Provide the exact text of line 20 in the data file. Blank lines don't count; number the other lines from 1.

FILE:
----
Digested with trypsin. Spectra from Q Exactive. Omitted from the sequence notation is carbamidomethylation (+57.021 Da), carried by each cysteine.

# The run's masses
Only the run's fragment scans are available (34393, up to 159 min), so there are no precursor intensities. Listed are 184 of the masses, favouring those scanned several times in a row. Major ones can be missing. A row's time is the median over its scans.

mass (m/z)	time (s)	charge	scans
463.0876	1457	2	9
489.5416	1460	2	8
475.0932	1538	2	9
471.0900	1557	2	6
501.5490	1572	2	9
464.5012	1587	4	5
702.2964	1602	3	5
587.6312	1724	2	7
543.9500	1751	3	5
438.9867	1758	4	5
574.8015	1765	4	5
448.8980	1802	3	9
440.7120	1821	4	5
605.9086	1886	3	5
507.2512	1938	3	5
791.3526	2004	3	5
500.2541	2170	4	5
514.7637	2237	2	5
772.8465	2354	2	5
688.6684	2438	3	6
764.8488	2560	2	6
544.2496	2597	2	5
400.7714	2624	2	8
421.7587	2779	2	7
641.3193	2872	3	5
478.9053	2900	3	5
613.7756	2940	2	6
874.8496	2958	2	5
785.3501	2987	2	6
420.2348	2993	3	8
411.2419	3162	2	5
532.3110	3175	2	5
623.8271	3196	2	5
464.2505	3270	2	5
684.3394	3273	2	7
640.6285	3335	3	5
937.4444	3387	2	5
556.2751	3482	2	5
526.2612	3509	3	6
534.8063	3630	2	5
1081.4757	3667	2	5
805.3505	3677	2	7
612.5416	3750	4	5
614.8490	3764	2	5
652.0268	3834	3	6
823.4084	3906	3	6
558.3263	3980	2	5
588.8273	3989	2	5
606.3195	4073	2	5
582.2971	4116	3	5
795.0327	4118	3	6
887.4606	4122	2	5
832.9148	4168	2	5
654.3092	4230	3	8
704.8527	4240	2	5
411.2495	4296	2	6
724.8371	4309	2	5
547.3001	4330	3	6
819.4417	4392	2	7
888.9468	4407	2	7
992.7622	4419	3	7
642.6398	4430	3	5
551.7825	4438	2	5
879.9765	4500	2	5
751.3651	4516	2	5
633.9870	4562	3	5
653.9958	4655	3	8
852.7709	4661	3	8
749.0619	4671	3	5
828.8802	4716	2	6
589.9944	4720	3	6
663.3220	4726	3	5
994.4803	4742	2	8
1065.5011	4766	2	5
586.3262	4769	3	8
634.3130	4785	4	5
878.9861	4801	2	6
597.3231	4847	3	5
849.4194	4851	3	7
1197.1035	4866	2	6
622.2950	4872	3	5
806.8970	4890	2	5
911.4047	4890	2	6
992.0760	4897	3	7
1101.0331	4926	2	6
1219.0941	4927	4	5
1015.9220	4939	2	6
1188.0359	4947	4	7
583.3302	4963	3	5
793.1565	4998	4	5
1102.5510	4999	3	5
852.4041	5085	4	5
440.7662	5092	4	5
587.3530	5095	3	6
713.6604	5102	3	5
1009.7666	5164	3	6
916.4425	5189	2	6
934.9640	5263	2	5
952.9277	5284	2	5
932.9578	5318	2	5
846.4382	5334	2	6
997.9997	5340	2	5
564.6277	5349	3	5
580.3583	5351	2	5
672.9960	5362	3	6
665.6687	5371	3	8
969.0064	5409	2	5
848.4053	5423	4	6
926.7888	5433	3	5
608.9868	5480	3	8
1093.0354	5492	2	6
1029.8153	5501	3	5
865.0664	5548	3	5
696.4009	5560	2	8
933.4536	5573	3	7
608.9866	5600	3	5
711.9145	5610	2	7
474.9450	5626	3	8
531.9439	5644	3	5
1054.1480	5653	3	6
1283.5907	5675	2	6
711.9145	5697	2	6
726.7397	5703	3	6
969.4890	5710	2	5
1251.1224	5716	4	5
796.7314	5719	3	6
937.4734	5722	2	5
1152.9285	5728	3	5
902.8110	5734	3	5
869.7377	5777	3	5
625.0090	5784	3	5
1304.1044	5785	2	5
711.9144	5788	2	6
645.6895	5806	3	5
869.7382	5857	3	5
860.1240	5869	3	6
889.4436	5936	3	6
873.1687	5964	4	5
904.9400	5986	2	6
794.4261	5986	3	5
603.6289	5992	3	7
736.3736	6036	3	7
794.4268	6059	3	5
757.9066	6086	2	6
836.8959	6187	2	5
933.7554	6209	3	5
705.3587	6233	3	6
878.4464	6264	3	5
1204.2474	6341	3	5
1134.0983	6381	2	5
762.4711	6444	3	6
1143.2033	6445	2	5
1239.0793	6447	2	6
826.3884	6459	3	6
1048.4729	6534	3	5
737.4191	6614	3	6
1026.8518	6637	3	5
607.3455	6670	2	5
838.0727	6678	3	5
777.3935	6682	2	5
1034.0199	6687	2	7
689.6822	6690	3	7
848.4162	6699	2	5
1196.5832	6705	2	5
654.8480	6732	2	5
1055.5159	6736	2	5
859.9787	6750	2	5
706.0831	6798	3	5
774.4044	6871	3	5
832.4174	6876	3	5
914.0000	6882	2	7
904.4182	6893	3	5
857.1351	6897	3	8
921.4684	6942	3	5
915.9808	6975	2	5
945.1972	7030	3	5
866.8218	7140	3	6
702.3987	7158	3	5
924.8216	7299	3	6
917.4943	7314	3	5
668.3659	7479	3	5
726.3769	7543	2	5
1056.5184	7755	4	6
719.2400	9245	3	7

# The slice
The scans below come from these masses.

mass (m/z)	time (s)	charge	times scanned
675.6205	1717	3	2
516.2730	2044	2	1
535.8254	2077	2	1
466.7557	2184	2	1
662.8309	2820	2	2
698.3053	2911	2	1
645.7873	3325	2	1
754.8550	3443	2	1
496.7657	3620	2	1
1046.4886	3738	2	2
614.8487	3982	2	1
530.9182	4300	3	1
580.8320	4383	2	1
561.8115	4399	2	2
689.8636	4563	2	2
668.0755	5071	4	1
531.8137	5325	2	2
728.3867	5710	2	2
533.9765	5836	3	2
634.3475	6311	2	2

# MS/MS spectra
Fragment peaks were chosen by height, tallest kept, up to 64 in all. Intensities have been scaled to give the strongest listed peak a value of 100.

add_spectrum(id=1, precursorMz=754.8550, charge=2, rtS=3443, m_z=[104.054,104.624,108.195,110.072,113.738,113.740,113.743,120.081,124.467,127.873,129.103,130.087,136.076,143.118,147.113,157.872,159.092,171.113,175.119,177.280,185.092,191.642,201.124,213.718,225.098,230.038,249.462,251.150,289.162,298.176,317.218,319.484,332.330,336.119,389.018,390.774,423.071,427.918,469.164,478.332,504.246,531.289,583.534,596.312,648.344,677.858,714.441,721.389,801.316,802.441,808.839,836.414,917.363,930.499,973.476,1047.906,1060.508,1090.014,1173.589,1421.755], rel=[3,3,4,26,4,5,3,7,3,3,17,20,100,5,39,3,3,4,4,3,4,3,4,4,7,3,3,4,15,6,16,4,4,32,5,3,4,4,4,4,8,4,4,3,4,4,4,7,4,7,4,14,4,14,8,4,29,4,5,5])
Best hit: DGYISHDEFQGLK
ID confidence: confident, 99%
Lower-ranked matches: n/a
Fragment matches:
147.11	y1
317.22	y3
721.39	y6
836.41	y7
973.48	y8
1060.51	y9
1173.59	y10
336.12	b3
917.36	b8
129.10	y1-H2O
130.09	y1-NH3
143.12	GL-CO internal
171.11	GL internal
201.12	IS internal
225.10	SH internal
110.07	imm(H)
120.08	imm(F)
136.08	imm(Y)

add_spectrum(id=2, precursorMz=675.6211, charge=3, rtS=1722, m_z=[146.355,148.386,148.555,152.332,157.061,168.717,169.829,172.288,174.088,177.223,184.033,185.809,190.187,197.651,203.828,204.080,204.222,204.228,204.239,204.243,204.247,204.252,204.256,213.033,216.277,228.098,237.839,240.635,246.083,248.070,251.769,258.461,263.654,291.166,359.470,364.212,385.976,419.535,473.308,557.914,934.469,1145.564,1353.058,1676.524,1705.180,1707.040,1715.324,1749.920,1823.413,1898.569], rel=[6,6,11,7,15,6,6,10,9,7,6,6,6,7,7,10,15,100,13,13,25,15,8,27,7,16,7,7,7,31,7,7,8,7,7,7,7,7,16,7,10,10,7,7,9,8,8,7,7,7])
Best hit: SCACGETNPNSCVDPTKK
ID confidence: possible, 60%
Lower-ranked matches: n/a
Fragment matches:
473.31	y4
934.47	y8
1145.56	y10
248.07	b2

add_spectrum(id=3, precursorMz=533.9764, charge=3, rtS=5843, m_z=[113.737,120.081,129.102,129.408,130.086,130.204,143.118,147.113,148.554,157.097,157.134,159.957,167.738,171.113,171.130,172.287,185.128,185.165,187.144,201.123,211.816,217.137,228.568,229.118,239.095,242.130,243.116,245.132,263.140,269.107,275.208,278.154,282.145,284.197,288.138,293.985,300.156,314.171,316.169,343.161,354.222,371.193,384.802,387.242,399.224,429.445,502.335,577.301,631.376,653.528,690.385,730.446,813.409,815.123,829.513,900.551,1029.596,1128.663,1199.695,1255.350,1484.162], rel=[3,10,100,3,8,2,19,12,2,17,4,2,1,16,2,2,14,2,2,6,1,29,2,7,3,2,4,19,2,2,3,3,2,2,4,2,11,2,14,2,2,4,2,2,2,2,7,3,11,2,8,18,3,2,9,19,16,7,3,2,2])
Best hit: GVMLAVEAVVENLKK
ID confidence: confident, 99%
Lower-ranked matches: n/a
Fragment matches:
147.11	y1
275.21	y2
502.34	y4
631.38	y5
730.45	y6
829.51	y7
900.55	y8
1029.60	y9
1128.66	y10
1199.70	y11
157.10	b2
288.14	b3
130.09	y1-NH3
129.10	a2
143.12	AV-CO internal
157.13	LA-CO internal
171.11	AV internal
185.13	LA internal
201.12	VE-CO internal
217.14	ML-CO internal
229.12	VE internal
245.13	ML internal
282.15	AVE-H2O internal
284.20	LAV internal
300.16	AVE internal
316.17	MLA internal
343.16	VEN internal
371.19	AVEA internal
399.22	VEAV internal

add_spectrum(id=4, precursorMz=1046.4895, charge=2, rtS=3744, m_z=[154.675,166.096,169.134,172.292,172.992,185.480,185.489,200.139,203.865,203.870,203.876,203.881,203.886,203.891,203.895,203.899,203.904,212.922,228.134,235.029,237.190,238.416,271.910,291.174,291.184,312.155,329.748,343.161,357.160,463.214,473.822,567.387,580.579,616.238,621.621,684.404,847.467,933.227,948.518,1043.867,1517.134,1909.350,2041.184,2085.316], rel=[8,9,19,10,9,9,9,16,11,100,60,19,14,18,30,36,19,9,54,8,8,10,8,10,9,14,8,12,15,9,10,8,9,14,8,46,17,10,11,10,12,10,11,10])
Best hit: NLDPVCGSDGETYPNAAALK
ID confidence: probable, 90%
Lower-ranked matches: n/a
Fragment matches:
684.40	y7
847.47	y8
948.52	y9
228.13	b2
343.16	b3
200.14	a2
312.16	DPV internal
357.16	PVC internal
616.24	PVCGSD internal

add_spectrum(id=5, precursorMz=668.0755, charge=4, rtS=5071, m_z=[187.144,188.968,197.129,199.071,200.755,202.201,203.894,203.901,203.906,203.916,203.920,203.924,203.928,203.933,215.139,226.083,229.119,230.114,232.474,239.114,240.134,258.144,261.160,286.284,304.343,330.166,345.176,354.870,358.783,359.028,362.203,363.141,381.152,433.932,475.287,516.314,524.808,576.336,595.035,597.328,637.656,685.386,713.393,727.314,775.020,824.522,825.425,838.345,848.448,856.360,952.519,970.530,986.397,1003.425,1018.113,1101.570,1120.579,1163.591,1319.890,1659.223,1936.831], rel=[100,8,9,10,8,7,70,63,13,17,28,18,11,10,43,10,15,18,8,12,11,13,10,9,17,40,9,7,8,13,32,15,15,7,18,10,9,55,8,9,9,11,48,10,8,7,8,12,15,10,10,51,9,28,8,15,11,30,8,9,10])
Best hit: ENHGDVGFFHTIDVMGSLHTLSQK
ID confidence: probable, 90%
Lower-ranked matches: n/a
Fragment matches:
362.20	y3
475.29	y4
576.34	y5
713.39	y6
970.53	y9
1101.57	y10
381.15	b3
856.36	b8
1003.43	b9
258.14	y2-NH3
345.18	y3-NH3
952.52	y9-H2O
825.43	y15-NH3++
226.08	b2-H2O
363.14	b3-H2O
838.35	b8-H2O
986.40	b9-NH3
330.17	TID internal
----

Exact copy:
791.3526	2004	3	5